metabolic alterations due to obesity. In patients who overproduce uric acid
because of a deficiency of hypoxanthine-guanine phosphoribosyltransferase, gout
attacks may begin before puberty.
Increased destruction of body cells leads to increased uric acid production;
examples are malignancies, particularly lymphoreticular cancers, hemolytic
anemia, polycythemia, leukemias and nonmalignant conditions of increased
cellular proliferation (e.g., psoriasis). Uric acid production will also
increase with the accelerated breakdown of adenosine triphosphate (ATP) in
glucose-6-phosphatase deficiency, tissue ischemia and myophosphorylase
Decreased urinary excretion of urate most often contributes to
hyperuricemia. Patients with urate clearances of 6 to 7 ml per minute are more
likely to have hyperuricemia after a purine load than those with clearances of
12 to 14 ml per minute. The assessment of renal handling of urate may be part of
medical investigation designed to provide information about urate production,
renal function, urine flow and the contribution of dietary purine intake to
serum and urine urate.
Gout medications are used to:
- Relieve the pain and swelling of an acute attack: nonsteroidal
anti-inflammatory drugs (NSAIDs), colchicine, codeine, Demerol, corticosteroid
- Prevent future episodes: colchicine, probenecid, sulfinpyrazone, and
- Prevent or treat tophi: probenecid, sulfinpyrazone, and allopurinol.
- Prevent the formation of uric acid kidney stones: allopurinol
has been used to treat gout for over 2,400 years. It relieves the pain and
swelling of acute attacks. It works best if taken immediately after the onset of
an attack. When taken by mouth, colchicine can cause diarrhea, nausea, and
abdominal cramps. Colchicine is less popular now than in the past because of its
slow onset of action and frequent gastrointestinal side effects. Colchicine
interferes with neutrophil phagocytosis and chemotaxis -early events in the
production of joint inflammation and is most effective when started soon after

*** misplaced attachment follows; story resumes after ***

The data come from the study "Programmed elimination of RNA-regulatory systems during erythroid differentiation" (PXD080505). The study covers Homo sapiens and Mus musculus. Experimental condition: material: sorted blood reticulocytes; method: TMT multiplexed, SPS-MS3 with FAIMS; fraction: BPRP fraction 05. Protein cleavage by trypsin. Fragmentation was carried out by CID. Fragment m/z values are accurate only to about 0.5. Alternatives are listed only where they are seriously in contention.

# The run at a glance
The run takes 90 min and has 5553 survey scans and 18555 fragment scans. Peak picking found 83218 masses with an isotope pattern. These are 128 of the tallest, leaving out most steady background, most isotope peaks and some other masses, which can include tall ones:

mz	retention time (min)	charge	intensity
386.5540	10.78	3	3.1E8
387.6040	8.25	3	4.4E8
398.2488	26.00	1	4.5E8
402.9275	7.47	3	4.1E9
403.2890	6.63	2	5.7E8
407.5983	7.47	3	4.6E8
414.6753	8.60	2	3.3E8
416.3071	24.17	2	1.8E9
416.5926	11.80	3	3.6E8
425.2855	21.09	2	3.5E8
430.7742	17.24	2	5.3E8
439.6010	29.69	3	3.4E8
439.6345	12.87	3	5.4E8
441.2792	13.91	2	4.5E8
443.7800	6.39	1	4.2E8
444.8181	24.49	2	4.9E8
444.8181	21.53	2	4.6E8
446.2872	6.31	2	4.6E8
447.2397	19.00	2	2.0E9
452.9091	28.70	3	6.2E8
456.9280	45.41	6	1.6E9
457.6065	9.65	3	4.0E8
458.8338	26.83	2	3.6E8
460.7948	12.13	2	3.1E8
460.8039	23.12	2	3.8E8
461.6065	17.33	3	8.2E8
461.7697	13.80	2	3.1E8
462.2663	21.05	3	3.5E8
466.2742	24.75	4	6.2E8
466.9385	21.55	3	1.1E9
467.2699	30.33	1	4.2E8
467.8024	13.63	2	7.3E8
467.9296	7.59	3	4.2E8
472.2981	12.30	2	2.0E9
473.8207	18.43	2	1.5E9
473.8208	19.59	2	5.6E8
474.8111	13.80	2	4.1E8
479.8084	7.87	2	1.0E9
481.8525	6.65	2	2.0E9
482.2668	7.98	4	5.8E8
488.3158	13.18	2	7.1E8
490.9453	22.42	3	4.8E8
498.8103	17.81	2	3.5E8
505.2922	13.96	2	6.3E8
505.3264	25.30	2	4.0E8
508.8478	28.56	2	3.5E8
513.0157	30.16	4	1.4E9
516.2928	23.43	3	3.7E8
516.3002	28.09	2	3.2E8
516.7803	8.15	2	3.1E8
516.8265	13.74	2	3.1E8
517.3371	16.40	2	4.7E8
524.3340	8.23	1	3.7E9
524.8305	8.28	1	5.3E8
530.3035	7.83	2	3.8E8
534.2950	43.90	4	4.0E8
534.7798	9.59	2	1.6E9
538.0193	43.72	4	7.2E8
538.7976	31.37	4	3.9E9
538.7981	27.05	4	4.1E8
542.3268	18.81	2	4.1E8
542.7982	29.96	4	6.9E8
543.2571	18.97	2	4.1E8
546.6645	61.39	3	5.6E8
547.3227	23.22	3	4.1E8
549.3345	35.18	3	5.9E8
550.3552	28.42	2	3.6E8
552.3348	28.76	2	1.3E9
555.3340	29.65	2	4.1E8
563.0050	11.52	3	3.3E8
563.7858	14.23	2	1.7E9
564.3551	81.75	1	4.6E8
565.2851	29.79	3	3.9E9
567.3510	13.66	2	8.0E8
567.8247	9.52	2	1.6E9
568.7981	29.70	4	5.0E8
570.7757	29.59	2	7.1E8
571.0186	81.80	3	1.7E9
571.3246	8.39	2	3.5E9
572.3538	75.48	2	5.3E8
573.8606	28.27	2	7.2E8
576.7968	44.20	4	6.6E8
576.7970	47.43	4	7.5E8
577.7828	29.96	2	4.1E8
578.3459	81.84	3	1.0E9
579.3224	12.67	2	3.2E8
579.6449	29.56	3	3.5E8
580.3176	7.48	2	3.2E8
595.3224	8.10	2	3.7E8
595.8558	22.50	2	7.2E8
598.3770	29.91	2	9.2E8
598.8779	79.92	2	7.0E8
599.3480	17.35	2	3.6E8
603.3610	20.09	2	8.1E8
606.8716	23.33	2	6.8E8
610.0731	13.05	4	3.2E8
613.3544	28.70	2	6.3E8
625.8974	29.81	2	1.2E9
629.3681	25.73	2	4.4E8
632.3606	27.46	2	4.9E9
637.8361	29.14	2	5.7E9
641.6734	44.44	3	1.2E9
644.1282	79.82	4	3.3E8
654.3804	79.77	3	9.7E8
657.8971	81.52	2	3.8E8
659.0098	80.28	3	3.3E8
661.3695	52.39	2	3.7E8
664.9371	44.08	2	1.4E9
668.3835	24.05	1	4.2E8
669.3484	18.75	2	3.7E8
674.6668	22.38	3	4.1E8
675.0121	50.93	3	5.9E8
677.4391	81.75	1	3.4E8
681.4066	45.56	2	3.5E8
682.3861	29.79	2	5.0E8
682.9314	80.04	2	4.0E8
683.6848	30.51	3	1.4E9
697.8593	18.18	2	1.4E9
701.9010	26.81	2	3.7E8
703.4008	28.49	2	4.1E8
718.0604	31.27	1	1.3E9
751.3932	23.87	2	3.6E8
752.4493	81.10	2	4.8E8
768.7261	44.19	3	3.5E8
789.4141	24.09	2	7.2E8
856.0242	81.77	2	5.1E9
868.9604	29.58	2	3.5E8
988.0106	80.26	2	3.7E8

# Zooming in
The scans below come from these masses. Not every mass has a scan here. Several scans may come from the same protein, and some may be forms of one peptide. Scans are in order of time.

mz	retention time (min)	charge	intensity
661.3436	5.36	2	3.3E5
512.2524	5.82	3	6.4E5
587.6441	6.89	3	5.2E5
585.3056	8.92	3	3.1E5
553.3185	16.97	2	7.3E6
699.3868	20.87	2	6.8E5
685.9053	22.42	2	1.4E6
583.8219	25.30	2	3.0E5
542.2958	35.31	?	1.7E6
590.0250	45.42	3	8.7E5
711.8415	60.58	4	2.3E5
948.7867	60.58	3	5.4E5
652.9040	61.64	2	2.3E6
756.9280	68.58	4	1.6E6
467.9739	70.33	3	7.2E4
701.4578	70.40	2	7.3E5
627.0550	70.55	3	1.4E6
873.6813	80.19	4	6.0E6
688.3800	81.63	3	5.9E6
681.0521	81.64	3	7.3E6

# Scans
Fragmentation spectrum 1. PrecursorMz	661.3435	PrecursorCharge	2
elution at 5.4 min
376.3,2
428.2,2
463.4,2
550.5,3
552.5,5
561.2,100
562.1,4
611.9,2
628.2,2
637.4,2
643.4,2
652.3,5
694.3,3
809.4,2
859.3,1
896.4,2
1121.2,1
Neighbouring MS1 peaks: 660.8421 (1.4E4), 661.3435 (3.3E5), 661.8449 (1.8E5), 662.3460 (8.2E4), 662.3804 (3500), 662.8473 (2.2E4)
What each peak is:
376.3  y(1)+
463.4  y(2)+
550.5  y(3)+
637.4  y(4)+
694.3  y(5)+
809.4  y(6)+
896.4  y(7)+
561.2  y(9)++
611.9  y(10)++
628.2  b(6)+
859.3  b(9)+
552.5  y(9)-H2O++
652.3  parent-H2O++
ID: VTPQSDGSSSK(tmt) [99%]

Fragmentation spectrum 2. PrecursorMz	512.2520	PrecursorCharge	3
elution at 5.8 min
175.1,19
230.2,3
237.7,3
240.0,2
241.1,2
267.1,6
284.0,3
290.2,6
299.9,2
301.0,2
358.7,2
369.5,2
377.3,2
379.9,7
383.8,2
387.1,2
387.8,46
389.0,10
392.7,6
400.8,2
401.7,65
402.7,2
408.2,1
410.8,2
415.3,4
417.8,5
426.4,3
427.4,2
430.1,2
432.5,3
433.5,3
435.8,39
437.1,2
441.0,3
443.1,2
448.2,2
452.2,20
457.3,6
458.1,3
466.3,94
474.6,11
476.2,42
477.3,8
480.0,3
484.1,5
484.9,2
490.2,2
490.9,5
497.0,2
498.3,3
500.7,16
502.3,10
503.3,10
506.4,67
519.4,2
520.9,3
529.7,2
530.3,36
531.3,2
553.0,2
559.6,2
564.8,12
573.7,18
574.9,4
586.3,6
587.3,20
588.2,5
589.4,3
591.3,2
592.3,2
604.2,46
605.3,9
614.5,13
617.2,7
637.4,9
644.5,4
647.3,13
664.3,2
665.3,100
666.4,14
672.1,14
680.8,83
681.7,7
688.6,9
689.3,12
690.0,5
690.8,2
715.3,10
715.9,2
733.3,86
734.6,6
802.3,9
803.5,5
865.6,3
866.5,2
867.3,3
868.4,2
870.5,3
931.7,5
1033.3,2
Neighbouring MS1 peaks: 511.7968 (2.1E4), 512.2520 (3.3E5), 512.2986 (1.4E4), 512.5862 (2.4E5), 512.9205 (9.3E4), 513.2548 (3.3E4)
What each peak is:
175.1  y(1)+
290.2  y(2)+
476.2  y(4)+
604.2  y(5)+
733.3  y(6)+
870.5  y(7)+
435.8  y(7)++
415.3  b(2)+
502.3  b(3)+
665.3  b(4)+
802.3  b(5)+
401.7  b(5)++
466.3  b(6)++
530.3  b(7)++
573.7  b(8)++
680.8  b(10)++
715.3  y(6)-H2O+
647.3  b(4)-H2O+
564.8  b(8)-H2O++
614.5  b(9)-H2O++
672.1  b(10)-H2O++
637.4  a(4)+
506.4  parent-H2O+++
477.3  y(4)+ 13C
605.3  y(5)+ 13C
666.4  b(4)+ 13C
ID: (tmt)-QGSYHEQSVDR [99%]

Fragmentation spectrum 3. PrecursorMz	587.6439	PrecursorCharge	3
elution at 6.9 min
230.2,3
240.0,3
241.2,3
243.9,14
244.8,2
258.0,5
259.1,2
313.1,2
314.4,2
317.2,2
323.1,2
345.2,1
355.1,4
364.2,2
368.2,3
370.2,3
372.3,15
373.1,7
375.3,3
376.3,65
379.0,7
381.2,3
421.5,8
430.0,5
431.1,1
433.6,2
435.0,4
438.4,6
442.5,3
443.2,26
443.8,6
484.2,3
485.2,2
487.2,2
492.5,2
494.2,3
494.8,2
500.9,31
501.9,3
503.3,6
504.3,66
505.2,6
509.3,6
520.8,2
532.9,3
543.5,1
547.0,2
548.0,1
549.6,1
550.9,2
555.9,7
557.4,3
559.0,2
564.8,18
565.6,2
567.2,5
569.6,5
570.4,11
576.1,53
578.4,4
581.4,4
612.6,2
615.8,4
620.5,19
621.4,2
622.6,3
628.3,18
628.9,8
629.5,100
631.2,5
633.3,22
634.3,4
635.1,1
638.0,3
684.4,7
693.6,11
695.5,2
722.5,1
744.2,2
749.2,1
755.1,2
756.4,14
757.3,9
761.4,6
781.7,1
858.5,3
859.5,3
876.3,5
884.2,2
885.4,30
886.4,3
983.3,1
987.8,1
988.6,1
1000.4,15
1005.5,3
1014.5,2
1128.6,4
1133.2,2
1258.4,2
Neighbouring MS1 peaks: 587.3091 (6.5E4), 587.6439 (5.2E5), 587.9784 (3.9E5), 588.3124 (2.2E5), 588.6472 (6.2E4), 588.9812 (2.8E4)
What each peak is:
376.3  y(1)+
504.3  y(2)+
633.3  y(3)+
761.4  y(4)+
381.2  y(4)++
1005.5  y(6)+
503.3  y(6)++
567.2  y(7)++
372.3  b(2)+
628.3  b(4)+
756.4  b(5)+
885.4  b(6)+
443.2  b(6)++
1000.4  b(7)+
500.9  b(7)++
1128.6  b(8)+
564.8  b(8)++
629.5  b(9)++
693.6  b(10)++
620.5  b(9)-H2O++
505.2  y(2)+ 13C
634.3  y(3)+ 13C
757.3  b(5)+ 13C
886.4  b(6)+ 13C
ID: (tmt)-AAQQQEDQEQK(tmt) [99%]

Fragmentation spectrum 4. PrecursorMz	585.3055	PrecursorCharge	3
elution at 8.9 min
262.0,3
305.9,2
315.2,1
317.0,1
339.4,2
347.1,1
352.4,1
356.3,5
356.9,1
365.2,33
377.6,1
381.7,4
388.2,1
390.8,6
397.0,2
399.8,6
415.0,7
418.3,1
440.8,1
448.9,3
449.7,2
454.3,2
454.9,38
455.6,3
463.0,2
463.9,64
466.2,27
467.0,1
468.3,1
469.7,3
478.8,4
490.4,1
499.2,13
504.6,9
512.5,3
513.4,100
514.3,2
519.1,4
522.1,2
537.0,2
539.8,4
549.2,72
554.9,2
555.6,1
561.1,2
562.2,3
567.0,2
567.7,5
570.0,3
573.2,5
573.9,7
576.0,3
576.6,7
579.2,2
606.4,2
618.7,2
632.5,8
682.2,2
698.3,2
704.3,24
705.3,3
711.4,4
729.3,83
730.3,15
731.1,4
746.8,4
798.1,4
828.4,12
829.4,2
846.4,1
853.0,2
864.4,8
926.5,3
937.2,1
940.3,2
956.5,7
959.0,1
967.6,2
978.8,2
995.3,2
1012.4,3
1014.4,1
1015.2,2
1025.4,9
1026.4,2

the onset of an attack of gouty arthritis. The beneficial effect of colchicine
declines the longer treatment is delayed.
Nonsteroidal anti-inflammatory drugs
(NSAIDs) are used to relieve the pain and swelling of an acute attack. They
usually begin working within 24 hours. These medications are as effective as
colchicine but may have less frequent side effects. Side effects from NSAIDs may
include stomach upset, headache, skin rashes, and sometimes ulcers.
Medications that Reduce the Rate of Uric Acid Production
Allopurinol (Lopurin, Zurinol, Zyloprim) reduces the amount of uric acid in
the blood and urine by slowing the rate of production of uric acid. It is the
best medicine for people who have kidney problems or kidney stones caused by
uric acid. Occasional side effects include skin rash and stomach upset.
Infrequently, allopurinol can cause a allergic reaction - skin rash, hives,
itching, fever, nausea, and muscle pain are typical symptoms.
Medications that Help Eliminate Uric Acid
Some drugs lower the uric acid level by increasing the amount of uric acid
passed in the urine. They help dissolve tophi and prevent uric acid deposits in
joints. Probenecid (Benemid, Parbenem, Probalan) and sulfinpyrazone (Anturane).
Common side effects include nausea, skin rash, stomach upset, or headaches.
Increase water intake to about 10 x 8 ounce glasses per day.
Avoid aspirin with these drugs because it blocks their effects on the
kidneys. At first, probenecid or sulfinpyrazone may increase the risk of kidney
stones by increasing the uric acid content in the urine. Adding baking soda to
the water will make the urine more alkaline, increase the solubility of uric
acid and help to reduce the risk of urinary tract stones. Probenecid,
sulfinpyrazone, and allopurinol also may cause more frequent gout attacks at
first. You may have to take colchicine or an NSAID for the first few months of
preventive drug therapy to prevent a gout attack.